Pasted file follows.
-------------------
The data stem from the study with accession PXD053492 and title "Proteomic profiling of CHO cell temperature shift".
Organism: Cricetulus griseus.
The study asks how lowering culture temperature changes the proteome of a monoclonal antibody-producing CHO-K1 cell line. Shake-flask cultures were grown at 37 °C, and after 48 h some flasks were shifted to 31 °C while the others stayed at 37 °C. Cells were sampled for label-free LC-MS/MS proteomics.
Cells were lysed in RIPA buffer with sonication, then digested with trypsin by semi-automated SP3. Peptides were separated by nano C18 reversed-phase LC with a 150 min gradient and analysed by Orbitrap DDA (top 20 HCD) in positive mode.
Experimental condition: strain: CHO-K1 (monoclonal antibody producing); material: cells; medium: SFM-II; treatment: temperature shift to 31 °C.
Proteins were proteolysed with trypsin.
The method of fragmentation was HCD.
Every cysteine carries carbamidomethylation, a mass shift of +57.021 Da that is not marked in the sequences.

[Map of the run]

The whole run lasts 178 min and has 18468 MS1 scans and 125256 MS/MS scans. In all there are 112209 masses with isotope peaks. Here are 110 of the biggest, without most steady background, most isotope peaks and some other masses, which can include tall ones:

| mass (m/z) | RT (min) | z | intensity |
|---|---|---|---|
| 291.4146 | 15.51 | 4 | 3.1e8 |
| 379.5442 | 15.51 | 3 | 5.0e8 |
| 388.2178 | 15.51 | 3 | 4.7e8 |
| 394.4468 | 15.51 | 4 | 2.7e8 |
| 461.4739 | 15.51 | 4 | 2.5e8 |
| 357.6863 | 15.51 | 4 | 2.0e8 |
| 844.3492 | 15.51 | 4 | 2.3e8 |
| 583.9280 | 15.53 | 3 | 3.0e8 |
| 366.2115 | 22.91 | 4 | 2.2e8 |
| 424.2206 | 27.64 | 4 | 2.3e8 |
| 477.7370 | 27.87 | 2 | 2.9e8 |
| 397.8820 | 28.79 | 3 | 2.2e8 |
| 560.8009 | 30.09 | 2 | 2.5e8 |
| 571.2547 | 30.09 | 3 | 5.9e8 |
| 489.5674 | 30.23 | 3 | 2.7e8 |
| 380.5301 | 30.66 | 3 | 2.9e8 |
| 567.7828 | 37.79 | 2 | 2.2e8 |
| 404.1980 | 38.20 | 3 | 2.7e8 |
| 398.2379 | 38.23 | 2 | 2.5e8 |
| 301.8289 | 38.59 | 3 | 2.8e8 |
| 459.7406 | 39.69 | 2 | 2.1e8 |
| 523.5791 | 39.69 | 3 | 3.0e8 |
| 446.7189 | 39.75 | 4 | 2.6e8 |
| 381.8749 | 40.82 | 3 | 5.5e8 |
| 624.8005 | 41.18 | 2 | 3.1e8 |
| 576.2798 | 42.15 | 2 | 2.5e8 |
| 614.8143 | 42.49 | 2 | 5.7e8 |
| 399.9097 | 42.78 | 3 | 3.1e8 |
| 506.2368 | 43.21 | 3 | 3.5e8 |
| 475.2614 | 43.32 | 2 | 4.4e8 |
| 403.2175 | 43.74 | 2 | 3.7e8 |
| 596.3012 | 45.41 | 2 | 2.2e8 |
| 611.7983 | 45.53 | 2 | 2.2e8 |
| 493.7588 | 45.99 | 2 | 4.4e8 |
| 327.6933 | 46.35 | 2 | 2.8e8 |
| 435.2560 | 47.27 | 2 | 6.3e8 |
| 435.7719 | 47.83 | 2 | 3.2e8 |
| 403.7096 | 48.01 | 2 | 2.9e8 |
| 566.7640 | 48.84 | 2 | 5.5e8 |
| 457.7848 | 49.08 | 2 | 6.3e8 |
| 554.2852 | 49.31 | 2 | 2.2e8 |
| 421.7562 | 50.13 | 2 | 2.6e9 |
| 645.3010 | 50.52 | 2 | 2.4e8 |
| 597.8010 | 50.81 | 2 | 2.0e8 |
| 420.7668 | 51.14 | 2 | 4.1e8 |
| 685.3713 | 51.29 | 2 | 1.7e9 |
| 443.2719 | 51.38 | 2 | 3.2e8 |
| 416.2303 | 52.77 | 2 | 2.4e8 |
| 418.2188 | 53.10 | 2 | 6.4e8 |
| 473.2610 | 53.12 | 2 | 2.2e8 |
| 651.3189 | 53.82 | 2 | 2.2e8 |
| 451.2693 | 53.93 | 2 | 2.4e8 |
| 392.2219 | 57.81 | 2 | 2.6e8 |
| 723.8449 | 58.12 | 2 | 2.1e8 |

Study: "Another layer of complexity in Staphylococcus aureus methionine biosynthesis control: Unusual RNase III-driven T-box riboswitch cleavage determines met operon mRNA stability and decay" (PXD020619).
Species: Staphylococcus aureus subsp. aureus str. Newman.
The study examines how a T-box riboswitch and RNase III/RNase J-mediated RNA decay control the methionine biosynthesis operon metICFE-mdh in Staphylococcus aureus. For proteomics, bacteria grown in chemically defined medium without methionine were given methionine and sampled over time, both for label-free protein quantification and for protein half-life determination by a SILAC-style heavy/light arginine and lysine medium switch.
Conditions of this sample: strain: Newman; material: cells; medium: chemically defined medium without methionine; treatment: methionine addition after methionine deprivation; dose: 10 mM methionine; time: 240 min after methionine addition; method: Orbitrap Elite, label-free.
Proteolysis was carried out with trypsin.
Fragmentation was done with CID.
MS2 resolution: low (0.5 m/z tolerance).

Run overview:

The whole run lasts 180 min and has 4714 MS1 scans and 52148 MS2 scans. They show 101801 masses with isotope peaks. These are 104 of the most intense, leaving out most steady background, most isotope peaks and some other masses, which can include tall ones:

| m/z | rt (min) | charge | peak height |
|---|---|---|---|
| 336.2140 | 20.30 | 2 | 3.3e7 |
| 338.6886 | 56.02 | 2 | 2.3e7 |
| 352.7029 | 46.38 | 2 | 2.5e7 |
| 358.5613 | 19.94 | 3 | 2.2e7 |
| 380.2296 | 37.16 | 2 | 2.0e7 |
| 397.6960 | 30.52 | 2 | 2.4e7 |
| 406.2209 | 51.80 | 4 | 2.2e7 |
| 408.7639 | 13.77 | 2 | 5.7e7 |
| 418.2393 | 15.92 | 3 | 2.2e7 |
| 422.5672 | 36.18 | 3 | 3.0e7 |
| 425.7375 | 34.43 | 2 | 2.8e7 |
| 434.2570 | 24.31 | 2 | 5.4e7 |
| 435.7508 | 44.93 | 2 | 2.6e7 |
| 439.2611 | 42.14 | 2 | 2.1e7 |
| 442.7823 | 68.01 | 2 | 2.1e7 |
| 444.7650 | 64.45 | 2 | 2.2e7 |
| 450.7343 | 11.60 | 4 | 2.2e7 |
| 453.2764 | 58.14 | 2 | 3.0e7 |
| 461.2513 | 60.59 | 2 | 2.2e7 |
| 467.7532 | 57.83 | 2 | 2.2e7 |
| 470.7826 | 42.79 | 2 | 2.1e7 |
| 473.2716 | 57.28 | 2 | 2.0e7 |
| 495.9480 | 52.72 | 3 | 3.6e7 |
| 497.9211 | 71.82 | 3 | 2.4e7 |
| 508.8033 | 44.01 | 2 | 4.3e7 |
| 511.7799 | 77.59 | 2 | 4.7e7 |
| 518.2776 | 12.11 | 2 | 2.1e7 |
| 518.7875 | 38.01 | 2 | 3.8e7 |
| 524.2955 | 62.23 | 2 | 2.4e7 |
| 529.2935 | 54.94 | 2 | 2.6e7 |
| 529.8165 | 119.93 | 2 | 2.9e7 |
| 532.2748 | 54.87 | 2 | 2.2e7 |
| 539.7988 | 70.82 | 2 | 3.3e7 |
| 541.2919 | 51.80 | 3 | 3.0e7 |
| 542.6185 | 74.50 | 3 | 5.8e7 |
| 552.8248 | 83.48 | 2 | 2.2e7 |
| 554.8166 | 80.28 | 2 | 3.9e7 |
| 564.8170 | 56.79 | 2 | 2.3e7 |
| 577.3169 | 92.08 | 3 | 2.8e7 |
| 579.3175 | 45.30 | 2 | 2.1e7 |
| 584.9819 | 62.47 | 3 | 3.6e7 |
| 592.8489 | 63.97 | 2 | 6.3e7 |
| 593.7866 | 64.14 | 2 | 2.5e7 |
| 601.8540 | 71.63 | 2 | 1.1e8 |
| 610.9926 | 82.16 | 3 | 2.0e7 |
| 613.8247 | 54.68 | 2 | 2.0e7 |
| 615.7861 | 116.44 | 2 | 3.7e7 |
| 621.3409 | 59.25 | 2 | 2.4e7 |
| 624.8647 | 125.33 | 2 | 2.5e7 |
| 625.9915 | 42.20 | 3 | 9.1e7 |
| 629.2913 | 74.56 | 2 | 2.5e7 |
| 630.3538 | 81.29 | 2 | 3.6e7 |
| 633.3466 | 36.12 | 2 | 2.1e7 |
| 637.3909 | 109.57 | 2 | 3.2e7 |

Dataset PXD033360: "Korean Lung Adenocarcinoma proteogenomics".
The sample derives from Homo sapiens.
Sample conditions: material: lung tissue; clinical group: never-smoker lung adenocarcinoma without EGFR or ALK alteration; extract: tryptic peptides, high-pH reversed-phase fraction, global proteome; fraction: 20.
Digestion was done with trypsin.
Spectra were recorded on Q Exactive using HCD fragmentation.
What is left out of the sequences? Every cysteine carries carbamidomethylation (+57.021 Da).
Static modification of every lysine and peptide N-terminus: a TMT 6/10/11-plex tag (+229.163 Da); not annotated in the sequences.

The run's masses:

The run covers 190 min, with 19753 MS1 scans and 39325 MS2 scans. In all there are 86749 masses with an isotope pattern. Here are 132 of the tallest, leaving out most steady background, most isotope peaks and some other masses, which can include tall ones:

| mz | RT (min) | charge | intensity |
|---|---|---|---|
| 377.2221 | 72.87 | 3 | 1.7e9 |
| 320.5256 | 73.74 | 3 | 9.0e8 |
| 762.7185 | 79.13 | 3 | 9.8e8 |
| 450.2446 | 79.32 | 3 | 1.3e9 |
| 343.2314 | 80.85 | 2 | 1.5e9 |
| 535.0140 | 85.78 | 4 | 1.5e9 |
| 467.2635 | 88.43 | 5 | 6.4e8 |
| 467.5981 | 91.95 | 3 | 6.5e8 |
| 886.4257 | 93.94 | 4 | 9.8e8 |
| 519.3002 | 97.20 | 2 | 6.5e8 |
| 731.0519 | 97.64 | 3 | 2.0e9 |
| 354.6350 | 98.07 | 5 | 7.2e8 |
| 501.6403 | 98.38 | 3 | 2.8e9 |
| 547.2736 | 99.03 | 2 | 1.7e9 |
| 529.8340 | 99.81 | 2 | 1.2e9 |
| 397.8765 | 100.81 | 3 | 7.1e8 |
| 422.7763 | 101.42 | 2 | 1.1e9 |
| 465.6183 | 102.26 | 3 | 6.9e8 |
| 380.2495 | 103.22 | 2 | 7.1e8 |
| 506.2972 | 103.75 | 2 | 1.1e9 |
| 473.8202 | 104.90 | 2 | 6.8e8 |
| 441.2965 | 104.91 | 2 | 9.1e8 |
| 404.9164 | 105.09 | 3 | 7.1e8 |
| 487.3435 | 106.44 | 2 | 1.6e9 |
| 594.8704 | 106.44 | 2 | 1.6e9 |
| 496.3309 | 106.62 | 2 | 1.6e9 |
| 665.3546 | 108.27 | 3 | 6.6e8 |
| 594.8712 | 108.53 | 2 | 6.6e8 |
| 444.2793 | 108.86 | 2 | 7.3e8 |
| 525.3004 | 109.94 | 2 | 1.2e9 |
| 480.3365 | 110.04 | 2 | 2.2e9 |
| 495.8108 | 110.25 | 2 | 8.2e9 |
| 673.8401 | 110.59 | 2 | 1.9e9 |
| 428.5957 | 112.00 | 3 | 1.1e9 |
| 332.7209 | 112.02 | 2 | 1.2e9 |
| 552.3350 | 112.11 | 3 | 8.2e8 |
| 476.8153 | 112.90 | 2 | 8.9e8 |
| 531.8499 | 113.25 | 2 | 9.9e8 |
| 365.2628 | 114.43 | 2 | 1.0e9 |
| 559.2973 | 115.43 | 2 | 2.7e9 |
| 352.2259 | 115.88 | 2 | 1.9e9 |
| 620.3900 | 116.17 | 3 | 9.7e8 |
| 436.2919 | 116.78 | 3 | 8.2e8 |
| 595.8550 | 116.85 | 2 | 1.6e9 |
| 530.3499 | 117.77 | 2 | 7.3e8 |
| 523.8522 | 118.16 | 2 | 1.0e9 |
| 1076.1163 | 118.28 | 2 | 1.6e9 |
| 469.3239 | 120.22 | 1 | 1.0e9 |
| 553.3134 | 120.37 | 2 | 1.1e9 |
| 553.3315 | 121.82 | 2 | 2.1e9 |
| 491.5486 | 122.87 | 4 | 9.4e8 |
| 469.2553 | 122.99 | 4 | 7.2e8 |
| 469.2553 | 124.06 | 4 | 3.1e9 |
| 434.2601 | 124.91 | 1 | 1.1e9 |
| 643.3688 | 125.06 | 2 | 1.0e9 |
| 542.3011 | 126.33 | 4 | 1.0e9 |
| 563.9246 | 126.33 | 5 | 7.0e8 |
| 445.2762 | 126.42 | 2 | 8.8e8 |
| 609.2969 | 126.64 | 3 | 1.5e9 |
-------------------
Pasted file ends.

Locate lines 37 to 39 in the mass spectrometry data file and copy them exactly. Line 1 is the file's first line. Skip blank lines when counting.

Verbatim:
| 624.8005 | 41.18 | 2 | 3.1e8 |
| 576.2798 | 42.15 | 2 | 2.5e8 |
| 614.8143 | 42.49 | 2 | 5.7e8 |